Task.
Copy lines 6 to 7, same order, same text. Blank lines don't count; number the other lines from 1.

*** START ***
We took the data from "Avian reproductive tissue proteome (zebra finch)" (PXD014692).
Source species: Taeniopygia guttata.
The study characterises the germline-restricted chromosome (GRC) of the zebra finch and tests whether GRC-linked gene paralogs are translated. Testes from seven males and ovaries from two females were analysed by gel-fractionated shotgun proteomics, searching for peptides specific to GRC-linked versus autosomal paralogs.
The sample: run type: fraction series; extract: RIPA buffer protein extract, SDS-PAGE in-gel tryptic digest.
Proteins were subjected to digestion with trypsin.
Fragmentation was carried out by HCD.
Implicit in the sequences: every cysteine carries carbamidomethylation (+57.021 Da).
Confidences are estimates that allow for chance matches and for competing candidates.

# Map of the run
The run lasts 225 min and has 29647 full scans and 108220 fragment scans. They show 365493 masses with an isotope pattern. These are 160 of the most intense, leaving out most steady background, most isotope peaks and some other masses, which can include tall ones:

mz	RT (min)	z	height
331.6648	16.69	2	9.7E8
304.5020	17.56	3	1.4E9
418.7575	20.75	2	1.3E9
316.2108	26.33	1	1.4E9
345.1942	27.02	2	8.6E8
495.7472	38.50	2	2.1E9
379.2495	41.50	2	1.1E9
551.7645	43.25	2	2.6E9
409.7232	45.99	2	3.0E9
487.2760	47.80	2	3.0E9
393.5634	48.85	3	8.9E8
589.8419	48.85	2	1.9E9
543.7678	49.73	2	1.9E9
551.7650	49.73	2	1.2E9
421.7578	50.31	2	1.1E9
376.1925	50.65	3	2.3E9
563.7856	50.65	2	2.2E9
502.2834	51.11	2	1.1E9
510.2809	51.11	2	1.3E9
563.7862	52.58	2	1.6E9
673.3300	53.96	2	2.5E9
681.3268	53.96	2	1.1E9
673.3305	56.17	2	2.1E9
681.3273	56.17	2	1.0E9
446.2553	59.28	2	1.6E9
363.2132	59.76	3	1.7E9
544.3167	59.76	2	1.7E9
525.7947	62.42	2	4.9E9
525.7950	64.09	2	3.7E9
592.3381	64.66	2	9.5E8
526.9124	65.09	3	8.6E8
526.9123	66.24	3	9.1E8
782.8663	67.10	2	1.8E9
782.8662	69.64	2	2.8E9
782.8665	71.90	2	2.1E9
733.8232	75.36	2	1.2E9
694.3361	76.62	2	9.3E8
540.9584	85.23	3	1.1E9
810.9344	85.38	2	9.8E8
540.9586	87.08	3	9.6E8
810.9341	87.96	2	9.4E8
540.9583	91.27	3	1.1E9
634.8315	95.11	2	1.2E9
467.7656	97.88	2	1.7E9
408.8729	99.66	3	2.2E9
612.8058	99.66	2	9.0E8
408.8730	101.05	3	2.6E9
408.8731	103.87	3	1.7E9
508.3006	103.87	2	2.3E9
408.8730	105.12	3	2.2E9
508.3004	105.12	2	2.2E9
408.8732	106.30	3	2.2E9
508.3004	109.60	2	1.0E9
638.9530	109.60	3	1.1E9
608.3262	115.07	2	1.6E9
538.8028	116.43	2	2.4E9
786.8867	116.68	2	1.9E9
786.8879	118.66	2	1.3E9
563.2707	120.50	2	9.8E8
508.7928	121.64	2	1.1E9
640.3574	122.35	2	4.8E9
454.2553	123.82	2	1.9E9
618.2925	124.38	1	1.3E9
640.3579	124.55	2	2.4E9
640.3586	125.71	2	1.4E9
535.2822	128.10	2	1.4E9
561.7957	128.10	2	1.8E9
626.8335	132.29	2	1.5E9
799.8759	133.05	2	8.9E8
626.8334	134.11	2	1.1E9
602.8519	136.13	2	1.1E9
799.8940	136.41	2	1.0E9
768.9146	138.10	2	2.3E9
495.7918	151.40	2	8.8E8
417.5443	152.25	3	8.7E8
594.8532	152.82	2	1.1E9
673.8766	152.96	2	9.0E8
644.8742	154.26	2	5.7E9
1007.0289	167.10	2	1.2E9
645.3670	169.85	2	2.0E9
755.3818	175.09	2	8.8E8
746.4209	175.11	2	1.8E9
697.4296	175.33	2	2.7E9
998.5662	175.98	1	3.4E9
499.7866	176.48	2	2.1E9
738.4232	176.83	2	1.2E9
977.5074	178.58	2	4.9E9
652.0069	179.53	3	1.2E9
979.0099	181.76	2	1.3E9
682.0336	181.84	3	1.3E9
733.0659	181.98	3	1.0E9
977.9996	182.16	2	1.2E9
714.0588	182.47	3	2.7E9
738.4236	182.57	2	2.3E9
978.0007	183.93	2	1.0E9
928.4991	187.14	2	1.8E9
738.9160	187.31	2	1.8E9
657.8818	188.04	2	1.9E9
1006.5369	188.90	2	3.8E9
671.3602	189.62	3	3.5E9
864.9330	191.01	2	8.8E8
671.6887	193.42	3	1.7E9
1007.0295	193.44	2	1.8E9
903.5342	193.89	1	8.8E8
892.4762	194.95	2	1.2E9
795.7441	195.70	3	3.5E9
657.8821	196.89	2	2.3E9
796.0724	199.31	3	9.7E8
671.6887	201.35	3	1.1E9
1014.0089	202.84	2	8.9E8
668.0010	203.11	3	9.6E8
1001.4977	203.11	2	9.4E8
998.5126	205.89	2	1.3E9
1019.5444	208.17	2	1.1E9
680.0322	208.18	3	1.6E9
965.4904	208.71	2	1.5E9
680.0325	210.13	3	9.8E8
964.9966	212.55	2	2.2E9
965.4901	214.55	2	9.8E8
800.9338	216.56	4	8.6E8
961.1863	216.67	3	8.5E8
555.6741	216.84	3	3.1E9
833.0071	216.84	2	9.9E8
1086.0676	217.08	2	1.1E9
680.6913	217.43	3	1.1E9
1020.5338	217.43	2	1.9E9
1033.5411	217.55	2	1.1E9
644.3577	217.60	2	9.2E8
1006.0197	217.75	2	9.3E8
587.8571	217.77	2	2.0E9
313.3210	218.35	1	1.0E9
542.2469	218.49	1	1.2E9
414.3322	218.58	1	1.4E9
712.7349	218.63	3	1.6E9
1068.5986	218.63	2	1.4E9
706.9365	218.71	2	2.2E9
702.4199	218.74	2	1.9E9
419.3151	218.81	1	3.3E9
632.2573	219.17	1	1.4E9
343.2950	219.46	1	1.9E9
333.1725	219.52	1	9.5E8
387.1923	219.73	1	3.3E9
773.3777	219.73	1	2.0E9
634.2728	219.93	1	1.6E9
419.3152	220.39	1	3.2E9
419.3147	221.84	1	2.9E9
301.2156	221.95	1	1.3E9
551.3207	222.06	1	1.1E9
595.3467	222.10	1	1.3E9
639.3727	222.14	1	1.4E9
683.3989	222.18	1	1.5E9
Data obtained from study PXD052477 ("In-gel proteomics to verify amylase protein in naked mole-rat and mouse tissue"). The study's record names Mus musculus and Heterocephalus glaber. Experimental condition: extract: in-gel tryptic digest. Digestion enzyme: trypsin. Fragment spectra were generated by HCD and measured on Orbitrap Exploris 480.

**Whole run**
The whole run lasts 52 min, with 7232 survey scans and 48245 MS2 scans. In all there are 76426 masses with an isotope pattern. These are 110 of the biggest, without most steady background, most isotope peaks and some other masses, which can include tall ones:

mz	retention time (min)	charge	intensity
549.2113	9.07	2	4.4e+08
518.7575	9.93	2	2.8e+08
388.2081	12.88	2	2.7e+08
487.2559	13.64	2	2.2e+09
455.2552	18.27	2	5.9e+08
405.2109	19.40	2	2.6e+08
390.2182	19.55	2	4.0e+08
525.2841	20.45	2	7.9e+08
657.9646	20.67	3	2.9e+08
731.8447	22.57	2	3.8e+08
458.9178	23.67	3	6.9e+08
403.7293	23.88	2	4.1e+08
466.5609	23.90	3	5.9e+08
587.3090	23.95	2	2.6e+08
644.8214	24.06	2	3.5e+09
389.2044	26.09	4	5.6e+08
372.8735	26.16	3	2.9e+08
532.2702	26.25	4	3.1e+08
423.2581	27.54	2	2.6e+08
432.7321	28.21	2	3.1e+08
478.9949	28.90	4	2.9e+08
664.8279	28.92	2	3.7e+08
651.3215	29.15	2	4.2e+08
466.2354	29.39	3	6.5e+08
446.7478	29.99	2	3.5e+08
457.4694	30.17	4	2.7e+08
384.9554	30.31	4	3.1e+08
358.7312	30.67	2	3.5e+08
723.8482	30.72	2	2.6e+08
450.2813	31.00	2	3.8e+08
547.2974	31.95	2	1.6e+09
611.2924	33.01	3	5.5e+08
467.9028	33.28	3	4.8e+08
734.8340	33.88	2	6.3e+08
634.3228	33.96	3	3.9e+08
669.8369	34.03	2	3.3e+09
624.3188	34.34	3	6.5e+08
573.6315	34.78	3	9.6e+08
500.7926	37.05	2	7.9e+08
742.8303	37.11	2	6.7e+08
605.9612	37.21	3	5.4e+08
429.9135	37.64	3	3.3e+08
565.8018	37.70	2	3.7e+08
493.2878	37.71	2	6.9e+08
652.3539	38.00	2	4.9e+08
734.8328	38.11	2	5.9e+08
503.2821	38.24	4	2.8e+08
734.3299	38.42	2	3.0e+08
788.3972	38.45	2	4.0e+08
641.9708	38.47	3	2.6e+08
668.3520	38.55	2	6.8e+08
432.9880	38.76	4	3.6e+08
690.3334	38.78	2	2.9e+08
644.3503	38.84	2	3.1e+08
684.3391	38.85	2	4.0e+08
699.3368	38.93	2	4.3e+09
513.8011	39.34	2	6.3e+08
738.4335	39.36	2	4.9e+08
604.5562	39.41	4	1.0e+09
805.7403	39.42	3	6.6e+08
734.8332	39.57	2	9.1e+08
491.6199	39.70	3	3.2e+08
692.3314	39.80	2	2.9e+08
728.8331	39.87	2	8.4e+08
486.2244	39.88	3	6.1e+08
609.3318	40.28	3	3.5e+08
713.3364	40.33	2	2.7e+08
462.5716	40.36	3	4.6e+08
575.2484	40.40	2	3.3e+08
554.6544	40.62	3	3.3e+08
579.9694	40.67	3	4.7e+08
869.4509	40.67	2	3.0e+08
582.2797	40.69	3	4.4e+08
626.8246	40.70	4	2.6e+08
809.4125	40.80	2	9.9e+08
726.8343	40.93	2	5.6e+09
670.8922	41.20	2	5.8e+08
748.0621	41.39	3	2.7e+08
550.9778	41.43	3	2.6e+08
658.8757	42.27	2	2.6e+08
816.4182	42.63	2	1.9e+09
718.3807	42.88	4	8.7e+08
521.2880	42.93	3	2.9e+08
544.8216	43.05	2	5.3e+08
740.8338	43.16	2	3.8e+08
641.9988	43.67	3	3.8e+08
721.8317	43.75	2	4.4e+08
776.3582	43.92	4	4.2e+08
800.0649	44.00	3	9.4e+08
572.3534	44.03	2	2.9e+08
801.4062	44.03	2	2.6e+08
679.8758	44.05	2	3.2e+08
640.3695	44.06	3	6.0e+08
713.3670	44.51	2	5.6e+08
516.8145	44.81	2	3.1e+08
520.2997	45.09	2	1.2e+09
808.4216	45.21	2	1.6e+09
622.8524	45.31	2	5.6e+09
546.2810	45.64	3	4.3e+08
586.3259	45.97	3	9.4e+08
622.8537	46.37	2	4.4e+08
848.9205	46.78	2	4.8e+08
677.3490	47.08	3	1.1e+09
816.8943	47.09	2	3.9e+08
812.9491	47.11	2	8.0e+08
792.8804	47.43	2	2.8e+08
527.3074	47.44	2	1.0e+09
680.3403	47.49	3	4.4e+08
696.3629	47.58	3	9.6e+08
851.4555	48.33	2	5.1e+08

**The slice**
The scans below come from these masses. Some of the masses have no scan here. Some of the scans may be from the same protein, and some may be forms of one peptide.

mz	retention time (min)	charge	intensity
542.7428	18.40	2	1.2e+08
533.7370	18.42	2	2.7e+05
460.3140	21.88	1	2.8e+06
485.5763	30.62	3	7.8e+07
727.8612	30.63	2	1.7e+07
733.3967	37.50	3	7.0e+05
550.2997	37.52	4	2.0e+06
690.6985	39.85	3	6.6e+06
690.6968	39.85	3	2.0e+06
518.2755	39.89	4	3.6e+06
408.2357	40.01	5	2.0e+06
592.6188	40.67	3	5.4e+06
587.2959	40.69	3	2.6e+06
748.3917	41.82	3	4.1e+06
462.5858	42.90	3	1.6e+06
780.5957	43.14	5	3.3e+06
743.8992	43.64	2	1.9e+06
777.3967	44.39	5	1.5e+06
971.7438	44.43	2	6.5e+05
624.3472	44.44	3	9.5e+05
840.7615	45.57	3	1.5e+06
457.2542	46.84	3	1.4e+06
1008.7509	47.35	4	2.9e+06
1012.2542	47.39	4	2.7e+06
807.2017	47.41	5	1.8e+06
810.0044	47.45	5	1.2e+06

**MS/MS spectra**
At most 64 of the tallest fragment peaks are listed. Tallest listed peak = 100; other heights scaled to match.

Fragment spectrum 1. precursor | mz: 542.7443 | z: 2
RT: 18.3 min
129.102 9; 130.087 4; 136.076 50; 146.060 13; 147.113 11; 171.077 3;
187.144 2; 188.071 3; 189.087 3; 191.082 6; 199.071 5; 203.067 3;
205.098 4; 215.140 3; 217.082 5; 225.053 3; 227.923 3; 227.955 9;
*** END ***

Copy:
Fragmentation was carried out by HCD.
Implicit in the sequences: every cysteine carries carbamidomethylation (+57.021 Da).